U.S. manufacturing flattens out in June

After three years of expansion, the U.S. manufacturing sector showed signs of slowing in June, according to the Institute for Supply Management.

The Institute for Supply Management (ISM, Tempe, Ariz., USA) reported on July 2 that economic activity in the U.S. manufacturing sector contracted in June for the first time since July 2009; however, the overall economy grew for the 37th consecutive month, say the nation’s supply executives in the latest Manufacturing ISM Report On Business. A reading of more than 50 percent indicates that the manufacturing economy is generally expanding; less than 50 percent indicates that it is generally contracting.

The report was issued by Bradley J. Holcomb, CPSM, CPSD, chair of the ISM Manufacturing Business Survey Committee. “The PMI registered 49.7 percent, a decrease of 3.8 percentage points from May’s reading of 53.5 percent, indicating contraction in the manufacturing sector for the first time since July 2009, when the PMI registered 49.2 percent. The New Orders Index dropped 12.3 percentage points in June, registering 47.8 percent and indicating contraction in new orders for the first time since April 2009, when the New Orders Index registered 46.8 percent. The Production Index registered 51 percent, and the Employment Index registered 56.6 percent. The Prices Index for raw materials decreased significantly for the second consecutive month, registering 37 percent, which is 10.5 percentage points lower than the 47.5 percent reported in May. Comments from the panel range from continued optimism to concern that demand may be softening due to uncertainties in the economies in Europe and China.”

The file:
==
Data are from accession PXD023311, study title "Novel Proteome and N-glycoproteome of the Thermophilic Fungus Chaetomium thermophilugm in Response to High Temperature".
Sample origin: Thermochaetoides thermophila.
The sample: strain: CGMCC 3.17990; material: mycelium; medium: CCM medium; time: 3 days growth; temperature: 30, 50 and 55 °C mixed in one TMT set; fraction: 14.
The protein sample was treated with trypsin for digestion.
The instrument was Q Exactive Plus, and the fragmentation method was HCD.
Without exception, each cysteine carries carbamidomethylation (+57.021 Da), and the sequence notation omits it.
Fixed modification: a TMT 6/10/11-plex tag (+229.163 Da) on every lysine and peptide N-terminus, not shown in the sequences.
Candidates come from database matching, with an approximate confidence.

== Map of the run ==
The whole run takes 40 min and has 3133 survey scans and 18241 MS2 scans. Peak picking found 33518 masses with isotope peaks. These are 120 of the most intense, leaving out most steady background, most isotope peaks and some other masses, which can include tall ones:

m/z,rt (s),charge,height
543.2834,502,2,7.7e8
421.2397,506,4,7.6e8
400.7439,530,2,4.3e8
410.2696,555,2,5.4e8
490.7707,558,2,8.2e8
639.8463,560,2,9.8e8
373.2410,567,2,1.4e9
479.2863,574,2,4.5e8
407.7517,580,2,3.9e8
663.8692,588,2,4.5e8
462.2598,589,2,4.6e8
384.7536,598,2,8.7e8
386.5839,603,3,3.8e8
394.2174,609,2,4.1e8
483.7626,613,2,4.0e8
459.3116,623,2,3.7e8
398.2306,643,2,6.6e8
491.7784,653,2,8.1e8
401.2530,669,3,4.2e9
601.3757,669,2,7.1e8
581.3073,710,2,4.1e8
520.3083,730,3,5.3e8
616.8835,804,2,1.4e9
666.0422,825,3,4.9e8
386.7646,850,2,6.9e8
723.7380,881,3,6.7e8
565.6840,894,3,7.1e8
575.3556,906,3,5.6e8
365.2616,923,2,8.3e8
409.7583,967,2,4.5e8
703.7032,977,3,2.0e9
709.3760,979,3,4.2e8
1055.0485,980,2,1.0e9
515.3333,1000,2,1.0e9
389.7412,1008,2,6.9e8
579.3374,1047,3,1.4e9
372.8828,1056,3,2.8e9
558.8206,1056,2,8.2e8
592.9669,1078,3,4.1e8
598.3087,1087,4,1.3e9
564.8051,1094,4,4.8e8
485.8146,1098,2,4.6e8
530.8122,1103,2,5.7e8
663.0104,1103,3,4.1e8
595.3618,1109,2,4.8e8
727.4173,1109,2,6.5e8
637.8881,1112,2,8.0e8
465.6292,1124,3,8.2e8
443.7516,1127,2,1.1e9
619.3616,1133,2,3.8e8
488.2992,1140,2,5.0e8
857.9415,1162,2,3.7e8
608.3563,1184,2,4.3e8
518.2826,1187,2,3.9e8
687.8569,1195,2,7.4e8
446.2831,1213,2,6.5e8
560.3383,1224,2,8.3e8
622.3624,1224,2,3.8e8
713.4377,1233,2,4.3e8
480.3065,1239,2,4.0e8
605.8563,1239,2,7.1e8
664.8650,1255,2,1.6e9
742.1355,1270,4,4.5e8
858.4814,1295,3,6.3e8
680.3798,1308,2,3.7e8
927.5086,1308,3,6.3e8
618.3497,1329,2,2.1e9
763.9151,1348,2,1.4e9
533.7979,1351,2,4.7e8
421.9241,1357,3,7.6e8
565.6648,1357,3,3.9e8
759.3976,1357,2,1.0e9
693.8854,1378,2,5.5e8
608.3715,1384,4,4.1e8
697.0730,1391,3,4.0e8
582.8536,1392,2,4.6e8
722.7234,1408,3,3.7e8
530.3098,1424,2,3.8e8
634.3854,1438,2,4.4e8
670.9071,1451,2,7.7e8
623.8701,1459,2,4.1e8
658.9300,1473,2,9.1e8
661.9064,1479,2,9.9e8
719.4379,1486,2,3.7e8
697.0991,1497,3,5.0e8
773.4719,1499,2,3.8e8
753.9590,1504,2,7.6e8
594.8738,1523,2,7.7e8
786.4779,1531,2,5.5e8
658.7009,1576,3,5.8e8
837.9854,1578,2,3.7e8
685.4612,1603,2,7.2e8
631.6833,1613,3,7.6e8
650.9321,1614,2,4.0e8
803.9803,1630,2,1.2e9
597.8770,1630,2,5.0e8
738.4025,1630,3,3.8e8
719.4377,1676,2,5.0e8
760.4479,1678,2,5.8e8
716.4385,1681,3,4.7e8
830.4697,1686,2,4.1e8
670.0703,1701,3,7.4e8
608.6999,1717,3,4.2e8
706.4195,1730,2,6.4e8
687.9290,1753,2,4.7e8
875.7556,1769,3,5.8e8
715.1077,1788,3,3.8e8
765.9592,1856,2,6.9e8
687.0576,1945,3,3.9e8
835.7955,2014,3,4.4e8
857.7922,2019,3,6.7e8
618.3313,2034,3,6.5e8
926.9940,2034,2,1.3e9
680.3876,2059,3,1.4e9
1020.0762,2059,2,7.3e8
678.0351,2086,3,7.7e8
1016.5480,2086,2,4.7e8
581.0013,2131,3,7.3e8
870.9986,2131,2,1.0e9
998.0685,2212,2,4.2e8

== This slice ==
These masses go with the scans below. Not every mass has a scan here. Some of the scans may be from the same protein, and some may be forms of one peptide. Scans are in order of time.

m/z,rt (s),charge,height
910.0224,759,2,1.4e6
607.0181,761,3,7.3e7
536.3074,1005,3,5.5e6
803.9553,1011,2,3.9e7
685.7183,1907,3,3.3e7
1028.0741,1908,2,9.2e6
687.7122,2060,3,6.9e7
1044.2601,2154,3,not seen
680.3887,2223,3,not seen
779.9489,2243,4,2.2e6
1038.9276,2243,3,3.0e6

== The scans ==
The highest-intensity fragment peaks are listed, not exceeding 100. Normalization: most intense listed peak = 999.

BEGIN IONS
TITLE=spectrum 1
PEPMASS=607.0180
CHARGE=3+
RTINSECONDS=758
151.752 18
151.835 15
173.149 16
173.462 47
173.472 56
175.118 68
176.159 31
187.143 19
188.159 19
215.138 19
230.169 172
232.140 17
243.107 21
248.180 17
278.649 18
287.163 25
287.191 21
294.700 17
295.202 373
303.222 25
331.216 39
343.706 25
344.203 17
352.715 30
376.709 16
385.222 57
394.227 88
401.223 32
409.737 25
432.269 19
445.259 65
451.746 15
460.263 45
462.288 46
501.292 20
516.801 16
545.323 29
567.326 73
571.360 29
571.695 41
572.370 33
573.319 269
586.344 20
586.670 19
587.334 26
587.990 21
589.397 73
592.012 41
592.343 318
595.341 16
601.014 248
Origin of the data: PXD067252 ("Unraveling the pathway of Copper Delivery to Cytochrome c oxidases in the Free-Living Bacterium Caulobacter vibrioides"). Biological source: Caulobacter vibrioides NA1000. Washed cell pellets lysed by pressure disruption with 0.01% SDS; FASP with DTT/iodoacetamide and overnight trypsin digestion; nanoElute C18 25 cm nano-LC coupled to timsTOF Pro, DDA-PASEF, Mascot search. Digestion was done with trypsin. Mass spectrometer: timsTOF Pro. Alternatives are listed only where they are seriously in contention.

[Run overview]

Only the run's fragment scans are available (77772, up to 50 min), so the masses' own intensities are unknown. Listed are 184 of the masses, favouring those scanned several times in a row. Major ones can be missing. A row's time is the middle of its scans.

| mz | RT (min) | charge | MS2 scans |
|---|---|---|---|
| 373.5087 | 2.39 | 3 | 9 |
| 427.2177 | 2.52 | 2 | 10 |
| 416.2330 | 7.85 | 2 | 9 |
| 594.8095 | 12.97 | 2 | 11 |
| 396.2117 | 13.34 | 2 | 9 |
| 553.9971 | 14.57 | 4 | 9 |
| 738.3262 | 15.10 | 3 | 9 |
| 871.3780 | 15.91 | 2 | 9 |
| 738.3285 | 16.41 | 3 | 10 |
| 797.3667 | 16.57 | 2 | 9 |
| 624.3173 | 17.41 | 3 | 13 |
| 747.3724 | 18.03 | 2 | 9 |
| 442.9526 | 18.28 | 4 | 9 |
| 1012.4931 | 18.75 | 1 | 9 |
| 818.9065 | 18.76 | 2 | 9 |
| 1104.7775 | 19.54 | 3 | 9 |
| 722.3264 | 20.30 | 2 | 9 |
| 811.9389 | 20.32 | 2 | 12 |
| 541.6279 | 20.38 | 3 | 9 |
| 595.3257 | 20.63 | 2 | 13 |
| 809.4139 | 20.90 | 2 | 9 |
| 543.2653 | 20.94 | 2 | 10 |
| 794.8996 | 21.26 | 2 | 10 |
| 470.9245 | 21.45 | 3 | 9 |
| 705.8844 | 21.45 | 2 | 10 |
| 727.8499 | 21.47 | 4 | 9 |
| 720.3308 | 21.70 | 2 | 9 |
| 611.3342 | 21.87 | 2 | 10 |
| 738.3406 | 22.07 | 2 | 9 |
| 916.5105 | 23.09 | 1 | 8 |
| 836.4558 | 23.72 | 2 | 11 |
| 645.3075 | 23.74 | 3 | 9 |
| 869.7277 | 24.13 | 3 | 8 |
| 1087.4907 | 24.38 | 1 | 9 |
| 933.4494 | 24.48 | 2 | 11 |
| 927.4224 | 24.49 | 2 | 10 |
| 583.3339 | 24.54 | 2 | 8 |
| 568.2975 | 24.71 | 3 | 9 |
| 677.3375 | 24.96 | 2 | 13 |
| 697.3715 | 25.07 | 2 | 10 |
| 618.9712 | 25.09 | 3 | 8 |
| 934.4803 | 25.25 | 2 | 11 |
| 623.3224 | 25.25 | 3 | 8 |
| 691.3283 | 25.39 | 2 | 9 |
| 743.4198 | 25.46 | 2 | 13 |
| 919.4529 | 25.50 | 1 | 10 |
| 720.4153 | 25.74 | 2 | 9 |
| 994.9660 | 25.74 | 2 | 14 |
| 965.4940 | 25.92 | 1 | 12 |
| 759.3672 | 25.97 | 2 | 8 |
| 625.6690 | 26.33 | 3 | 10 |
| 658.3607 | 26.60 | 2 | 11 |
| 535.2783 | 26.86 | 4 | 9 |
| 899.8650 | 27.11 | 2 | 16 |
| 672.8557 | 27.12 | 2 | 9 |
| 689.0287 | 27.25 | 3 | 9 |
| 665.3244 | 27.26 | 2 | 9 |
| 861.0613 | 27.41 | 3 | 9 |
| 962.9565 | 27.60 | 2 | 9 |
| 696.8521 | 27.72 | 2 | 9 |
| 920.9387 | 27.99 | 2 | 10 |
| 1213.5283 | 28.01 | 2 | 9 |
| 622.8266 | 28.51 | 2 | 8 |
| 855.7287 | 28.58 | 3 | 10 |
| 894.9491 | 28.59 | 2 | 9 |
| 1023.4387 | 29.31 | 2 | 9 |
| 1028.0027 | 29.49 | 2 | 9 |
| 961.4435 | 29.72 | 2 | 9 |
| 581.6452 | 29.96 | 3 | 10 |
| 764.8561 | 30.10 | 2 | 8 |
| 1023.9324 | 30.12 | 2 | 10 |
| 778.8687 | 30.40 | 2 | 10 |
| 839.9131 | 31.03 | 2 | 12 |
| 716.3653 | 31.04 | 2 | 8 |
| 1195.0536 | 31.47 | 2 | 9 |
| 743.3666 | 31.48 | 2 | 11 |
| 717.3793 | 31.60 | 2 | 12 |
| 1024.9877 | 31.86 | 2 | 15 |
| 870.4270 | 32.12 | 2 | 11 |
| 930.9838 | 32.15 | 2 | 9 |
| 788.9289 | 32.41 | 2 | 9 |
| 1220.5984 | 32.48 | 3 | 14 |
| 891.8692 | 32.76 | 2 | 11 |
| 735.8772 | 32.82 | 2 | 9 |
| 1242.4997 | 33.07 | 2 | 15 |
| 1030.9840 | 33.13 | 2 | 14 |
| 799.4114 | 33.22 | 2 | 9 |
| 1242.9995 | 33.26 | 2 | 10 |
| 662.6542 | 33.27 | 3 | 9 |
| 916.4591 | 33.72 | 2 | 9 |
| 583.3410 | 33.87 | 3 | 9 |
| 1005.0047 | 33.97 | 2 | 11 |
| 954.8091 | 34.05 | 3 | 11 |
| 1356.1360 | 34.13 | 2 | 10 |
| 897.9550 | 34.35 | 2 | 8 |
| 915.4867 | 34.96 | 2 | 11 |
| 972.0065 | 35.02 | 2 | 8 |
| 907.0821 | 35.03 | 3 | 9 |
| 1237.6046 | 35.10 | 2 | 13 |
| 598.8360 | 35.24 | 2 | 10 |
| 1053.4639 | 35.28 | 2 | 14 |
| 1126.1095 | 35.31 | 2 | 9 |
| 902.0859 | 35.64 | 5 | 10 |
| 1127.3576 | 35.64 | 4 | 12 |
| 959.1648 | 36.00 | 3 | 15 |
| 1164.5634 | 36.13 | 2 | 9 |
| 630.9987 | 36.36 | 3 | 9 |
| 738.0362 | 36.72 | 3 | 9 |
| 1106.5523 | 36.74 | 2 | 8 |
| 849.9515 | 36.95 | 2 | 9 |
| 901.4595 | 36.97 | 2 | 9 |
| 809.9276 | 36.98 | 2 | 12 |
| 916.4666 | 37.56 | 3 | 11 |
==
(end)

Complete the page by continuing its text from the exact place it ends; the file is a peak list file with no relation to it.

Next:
Last 12 months:

 

  • June 2012: 49.7
  • May 2012: 53.5
  • April 2012: 54.8
  • March 2012: 53.4
  • February 2012: 52.4
  • January 2012: 54.1
  • December 2011: 53.9
  • November 2011: 52.7
  • October 2011: 50.8
  • September 2011: 51.6
  • August 2011: 50.6
  • July 2011: 50.9